Thurmond

Tony Thurmond for Superintendent of Public Instruction: Thurmond, who overcame considerable adversity growing up, is a social worker who understands firsthand the challenges many students face. His long history of supporting high-needs youth includes running mentoring and housing programs and managing services for children with disabilities. As a member of the California legislature since 2014, he’s authored legislation to, among other things, expand access to free and reduced-price meals, bolster restorative justice programs, and ban for-profit charter schools in the state. His endorsers include the state Democratic Party, organized labor, California’s top teachers, and school counselors.

Thurmond’s opponent, Marshall Tuck, is a former charter school network president who ran for this post in 2014 and lost. He’s also been the CEO for the Partnership for Los Angeles Schools, a nonprofit which manages a portfolio of Los Angeles public schools and uses philanthropic donations to supplement the public funding those schools receive. And he’s on the board of Parent Revolution, a group which purports to empower parents but has often misled them. While Tuck says he supports charter school accountability and a ban on for-profit charter schools, he opposes efforts to curb charter expansion.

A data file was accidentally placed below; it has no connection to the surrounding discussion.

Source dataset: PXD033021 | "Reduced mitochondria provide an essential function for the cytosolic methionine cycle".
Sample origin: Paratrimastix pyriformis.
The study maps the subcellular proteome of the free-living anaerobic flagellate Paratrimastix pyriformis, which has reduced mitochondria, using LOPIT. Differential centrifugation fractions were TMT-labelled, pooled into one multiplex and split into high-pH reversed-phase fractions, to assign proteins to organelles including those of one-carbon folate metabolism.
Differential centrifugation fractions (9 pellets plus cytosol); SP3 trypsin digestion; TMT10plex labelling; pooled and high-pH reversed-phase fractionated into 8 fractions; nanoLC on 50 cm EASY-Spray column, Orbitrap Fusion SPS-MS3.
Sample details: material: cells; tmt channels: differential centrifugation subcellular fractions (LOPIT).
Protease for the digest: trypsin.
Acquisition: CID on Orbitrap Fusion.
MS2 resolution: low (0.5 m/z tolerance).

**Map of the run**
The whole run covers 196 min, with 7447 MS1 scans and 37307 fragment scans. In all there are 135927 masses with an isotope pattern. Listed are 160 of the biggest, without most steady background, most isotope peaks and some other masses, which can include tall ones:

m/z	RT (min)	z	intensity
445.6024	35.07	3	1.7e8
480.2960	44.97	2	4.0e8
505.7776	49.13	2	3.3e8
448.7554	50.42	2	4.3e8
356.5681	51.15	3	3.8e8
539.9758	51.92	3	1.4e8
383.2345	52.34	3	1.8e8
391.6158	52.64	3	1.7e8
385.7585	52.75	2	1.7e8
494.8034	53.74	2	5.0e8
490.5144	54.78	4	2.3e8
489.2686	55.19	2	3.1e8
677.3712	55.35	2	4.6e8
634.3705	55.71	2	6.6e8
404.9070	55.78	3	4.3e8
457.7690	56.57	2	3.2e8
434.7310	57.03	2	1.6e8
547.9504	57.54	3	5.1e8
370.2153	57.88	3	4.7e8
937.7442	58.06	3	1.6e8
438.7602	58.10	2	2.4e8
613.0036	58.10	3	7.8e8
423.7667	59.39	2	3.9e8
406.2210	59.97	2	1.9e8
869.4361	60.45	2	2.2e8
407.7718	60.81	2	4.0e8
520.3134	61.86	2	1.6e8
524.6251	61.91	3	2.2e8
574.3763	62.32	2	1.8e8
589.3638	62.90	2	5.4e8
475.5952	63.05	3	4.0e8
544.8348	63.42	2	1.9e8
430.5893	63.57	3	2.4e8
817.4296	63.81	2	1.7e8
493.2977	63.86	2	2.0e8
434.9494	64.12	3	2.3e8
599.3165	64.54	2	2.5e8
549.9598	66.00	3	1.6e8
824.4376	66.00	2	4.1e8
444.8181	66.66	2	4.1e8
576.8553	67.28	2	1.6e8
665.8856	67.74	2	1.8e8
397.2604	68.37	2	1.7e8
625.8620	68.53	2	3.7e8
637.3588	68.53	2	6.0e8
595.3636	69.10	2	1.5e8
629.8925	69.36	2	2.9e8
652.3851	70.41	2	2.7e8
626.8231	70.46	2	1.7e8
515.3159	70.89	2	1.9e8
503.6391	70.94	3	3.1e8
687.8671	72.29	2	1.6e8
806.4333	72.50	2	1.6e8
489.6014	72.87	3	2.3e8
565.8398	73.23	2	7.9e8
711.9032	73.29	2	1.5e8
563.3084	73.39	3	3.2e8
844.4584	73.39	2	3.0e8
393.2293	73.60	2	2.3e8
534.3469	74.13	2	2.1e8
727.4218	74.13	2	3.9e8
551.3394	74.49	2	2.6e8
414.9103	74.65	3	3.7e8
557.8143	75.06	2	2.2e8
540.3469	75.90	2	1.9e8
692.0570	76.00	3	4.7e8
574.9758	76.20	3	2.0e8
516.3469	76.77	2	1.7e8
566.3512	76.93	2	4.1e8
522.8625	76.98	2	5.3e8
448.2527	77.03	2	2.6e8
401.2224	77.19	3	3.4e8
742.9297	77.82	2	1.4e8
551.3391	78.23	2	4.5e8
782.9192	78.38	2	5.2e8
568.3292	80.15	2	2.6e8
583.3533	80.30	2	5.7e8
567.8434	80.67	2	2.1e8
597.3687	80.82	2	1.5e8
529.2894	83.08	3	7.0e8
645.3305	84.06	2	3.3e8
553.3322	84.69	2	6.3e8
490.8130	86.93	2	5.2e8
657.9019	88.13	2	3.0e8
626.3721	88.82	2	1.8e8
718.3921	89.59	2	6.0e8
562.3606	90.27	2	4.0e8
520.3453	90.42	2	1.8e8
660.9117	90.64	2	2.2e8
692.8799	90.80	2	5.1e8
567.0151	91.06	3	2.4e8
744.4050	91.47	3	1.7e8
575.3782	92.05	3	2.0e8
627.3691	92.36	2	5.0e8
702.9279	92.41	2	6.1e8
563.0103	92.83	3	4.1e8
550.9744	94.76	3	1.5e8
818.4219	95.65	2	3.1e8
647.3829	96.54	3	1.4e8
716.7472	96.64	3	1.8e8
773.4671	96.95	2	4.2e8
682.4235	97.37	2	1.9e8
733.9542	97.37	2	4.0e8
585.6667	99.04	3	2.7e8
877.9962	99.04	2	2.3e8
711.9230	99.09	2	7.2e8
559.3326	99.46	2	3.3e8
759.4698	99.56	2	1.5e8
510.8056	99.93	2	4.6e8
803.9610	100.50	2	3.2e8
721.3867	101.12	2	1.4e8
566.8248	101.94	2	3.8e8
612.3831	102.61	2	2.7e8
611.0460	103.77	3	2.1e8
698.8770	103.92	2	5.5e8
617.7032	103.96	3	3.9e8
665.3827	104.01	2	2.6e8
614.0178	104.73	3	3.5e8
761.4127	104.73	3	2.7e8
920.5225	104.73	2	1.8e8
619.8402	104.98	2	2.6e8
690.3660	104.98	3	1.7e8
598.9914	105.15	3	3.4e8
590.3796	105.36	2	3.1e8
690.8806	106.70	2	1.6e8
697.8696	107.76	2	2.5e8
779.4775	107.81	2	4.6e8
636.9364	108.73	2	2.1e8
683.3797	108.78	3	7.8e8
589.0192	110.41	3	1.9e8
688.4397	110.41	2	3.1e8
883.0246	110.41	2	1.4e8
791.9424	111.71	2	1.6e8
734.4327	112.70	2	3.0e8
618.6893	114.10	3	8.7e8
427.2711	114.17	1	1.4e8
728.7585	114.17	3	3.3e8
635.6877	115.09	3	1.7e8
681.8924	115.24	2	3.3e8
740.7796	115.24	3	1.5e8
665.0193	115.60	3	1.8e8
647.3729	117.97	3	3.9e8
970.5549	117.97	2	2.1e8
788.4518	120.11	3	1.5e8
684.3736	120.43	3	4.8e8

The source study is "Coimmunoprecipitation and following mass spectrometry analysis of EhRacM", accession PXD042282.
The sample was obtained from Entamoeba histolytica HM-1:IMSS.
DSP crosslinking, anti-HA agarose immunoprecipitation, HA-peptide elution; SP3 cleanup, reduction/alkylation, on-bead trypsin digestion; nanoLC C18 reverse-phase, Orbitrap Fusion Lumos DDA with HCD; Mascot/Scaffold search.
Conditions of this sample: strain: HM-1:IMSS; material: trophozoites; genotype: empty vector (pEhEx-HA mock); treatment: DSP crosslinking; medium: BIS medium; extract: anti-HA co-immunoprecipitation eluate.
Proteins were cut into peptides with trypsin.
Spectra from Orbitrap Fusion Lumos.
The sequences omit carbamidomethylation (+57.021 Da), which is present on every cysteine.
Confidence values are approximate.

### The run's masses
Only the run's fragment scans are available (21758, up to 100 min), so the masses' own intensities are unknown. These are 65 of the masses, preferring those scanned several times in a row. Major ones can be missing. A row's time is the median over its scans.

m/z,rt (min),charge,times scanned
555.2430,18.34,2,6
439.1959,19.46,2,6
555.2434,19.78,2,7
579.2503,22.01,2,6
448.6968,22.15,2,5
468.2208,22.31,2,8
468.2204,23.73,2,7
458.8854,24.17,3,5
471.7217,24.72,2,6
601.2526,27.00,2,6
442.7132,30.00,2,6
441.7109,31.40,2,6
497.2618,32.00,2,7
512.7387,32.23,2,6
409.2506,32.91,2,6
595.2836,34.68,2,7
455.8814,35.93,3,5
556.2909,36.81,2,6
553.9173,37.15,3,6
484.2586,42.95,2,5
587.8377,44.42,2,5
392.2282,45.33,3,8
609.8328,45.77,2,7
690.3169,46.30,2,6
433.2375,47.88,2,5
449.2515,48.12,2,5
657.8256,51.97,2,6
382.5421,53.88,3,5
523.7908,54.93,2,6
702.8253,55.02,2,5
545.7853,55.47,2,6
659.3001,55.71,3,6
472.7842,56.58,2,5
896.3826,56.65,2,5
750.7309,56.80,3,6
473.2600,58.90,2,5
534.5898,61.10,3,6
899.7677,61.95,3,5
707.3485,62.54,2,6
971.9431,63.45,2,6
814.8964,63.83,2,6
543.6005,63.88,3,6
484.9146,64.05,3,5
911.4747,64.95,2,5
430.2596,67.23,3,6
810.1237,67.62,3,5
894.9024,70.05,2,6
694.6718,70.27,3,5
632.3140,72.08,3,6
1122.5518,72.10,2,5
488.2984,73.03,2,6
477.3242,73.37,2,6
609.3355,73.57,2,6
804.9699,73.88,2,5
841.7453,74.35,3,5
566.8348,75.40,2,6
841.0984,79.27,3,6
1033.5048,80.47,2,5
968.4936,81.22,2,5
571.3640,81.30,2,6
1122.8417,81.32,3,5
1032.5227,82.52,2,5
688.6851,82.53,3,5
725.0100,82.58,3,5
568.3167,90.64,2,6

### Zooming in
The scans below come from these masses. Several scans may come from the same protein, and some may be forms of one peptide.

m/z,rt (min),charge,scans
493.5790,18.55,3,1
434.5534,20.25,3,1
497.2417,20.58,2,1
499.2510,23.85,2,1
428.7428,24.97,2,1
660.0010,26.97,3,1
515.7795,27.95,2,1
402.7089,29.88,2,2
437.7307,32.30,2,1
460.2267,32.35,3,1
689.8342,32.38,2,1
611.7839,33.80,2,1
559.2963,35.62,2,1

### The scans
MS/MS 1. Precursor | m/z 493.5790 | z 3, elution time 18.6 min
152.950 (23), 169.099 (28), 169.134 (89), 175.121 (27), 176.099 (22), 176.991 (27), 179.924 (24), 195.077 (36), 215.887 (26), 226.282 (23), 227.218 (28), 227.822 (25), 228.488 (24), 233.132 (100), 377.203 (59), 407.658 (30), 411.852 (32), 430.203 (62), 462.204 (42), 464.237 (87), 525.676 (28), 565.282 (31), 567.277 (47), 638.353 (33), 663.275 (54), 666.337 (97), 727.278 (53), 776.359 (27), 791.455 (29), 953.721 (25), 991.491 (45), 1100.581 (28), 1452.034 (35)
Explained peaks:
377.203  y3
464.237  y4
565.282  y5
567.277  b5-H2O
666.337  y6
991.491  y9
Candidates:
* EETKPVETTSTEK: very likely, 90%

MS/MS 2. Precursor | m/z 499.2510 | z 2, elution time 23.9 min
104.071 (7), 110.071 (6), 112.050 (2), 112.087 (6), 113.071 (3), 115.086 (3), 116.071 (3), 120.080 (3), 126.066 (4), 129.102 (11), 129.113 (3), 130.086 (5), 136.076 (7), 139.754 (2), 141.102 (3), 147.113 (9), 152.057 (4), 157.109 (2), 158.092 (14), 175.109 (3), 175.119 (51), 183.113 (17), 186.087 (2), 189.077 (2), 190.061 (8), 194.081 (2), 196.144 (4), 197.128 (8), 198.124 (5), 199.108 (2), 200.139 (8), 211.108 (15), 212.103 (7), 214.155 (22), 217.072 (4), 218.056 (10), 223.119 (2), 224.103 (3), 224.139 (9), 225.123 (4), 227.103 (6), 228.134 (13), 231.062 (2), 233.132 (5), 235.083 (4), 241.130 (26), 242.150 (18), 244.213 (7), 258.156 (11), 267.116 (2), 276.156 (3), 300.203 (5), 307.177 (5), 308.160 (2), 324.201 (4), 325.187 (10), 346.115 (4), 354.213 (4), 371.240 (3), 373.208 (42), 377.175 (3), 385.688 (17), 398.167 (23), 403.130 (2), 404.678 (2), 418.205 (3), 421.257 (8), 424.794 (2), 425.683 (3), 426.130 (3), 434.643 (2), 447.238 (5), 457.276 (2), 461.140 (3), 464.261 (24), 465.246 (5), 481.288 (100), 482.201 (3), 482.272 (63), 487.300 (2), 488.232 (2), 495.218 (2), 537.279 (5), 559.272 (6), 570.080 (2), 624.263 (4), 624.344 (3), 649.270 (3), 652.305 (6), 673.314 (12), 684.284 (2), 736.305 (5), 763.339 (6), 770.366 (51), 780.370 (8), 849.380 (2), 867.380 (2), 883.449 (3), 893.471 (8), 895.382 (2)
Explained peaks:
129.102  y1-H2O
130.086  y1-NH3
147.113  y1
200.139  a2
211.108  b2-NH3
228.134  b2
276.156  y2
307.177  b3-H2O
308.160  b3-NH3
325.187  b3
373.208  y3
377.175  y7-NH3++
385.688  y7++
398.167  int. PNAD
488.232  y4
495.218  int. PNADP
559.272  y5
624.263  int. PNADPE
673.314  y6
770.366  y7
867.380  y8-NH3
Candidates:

Tuck’s campaign is once again receiving millions upon millions of dollars from individuals and organizations who promote aggressive charter school expansion and hope to weaken unions (in 2014, Tuck lobbied hard for a misleading lawsuit that would have weakened teacher due process protections). His overwhelming monetary advantage and strong support from Republicans have given him an edge in polling, so it’s imperative that Democrats get to the polls on Tuesday and vote for Thurmond en masse.

My Statewide Proposition Recommendations, Explained

No on 3.png

No on Prop 3: Bond money for water infrastructure projects sounds like a good idea, but as DSA-LA explains, “California already passed a very similar bond measure just this past June, [a measure] that included provisions to ensure that money allocation went to democratically overseen projects [and focused] on projects that are truly public properties.